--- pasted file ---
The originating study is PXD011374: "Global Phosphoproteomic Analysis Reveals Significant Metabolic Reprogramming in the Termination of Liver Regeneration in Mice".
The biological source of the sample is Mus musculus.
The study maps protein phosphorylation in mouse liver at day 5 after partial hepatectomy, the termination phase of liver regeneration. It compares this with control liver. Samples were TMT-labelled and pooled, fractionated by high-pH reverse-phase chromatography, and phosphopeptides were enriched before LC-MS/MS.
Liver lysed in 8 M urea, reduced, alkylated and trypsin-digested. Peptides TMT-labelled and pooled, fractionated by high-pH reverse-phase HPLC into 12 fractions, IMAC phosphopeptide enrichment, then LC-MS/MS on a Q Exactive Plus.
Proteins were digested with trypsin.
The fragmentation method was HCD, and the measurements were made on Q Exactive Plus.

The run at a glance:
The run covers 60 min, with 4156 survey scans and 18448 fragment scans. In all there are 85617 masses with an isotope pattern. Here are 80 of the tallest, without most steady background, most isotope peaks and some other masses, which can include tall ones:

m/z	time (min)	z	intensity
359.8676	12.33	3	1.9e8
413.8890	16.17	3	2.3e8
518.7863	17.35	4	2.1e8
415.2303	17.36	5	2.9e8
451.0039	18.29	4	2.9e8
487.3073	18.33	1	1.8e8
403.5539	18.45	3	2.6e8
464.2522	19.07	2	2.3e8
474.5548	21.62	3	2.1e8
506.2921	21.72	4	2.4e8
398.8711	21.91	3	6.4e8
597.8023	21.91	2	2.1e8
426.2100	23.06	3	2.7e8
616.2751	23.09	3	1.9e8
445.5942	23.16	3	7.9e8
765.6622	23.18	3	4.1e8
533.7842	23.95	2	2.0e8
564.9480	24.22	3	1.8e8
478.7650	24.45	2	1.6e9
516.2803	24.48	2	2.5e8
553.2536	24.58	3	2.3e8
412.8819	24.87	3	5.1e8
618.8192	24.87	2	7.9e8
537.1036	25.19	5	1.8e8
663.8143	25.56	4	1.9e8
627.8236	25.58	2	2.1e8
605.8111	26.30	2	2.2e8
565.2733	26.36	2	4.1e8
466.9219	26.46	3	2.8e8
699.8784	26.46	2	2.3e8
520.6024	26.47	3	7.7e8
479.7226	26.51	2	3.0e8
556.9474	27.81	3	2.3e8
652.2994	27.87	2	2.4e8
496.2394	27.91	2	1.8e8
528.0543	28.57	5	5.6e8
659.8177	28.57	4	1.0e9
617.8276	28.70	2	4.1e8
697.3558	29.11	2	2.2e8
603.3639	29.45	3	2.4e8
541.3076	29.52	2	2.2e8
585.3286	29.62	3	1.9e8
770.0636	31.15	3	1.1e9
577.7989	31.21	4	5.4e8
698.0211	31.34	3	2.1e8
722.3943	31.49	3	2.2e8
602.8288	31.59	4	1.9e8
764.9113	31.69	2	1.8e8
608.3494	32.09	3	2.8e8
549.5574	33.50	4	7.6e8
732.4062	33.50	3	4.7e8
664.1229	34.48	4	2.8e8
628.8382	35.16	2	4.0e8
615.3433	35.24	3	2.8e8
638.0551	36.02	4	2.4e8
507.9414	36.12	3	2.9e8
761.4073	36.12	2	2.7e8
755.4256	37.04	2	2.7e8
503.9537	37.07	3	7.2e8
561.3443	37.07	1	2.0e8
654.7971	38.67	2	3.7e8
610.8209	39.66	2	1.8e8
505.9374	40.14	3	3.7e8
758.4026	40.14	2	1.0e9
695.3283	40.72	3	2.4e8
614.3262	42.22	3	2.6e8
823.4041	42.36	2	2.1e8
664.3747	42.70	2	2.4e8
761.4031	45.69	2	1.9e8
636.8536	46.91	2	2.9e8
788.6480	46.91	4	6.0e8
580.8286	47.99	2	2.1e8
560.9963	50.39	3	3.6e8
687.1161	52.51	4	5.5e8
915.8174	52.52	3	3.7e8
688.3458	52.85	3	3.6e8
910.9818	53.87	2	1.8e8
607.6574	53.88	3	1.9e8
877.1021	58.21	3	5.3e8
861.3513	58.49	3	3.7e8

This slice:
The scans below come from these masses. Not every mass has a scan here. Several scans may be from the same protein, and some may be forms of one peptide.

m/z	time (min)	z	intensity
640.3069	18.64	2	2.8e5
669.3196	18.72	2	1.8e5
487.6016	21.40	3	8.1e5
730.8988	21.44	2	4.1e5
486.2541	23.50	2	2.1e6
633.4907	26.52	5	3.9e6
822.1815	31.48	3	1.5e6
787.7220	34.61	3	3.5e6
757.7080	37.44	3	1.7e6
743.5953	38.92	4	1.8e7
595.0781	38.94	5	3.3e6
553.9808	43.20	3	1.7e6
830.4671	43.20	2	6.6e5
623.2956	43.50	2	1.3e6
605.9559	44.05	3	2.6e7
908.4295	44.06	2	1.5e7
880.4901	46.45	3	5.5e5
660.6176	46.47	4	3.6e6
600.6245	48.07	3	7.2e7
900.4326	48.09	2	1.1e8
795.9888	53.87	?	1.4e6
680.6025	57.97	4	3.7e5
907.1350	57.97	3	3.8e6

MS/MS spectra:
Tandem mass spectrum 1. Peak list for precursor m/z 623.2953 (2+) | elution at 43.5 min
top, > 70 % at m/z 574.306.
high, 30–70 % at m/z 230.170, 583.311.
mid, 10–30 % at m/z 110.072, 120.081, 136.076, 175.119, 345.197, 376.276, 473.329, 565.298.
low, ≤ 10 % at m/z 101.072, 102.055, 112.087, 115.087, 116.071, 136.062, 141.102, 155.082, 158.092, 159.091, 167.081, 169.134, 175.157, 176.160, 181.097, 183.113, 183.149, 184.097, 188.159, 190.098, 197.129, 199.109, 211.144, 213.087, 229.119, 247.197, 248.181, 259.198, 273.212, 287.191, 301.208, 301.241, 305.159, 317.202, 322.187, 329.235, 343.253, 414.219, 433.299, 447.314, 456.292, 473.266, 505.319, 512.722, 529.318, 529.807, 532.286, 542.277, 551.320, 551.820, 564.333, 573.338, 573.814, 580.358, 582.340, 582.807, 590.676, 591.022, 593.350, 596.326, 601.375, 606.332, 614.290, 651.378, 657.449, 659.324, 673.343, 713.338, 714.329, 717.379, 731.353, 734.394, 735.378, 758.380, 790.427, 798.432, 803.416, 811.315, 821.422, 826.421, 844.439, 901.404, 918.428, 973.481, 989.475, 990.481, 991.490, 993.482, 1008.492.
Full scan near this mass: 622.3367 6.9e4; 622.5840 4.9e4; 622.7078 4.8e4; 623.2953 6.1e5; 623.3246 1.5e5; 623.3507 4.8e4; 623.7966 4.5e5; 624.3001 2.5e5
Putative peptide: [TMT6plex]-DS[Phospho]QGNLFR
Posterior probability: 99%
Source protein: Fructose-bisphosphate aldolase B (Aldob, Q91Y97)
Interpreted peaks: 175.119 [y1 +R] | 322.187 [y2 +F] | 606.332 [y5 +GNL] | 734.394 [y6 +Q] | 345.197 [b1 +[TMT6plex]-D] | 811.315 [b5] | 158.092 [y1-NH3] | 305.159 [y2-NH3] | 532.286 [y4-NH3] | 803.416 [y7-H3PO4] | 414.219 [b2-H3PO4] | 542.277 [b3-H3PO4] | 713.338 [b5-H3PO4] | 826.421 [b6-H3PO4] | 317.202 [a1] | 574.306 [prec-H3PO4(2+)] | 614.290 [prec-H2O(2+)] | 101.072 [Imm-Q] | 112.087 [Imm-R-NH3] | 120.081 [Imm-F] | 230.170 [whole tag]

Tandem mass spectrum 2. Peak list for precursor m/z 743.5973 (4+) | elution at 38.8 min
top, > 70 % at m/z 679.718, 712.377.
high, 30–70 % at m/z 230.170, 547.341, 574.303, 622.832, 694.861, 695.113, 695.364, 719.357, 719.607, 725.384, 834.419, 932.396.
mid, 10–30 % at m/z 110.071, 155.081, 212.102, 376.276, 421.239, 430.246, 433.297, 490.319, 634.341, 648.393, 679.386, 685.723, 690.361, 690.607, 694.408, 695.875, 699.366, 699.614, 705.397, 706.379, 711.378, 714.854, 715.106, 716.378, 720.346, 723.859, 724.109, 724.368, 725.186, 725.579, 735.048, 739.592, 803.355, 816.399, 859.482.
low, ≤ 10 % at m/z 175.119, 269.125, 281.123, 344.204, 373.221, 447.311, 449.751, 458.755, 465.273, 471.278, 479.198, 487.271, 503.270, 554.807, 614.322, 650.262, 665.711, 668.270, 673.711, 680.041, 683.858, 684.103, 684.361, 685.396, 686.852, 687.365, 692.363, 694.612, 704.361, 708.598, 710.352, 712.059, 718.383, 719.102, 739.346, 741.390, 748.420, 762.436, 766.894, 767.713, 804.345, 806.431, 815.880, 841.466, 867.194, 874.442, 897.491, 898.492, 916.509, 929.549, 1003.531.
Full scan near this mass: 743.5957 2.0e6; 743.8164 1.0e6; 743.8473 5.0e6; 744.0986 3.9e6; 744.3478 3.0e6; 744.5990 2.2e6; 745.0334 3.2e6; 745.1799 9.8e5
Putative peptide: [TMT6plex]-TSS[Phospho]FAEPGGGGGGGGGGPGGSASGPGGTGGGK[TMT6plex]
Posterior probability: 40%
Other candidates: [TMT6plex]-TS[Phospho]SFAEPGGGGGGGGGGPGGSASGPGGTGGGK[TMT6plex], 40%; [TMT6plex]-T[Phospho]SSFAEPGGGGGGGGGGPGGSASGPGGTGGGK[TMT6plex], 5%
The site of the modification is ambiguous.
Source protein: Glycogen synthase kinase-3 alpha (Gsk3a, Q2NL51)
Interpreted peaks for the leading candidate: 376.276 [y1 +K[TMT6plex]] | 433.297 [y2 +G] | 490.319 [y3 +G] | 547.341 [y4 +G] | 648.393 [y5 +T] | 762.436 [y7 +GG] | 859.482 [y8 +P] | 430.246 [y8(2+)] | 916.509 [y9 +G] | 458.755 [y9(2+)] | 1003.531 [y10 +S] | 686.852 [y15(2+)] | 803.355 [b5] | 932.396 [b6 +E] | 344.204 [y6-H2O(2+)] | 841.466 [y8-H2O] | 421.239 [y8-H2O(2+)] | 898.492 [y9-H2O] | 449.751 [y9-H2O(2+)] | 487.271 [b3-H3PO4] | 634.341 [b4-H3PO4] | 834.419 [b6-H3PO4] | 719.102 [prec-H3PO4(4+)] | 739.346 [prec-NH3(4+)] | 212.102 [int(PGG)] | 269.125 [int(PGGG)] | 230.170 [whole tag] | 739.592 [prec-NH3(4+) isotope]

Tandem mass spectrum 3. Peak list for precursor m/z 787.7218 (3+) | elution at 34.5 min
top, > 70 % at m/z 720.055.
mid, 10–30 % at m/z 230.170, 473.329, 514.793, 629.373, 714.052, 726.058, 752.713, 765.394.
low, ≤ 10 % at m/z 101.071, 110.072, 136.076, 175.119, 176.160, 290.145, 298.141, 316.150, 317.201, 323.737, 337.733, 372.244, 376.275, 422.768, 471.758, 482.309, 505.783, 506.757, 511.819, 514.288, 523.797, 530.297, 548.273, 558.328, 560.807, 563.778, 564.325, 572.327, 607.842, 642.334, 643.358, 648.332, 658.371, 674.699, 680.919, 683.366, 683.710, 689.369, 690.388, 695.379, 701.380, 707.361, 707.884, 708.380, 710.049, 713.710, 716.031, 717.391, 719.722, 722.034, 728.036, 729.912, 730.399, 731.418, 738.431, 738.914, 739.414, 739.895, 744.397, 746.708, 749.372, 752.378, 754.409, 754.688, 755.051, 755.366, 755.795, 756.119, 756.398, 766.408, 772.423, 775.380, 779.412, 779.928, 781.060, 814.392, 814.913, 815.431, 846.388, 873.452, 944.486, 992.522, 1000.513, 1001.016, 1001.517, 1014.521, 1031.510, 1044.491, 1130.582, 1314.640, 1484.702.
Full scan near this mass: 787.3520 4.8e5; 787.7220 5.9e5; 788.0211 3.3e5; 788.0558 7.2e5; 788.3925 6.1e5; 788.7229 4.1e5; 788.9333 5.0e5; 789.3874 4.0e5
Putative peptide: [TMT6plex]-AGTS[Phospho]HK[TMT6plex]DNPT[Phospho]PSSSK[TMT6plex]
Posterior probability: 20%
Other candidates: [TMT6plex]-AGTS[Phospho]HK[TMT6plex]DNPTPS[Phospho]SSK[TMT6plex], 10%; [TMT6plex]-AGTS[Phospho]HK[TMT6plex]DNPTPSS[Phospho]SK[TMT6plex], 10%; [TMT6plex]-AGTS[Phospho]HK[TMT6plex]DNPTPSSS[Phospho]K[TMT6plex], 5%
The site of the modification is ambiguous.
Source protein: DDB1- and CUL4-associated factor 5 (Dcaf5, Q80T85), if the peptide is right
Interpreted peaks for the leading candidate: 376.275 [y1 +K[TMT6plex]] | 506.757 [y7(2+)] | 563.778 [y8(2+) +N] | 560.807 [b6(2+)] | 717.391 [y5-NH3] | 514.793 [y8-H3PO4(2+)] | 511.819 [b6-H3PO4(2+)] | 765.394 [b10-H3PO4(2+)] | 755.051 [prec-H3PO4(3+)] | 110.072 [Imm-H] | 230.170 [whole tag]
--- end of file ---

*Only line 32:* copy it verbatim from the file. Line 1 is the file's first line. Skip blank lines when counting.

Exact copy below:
618.8192	24.87	2	7.9e8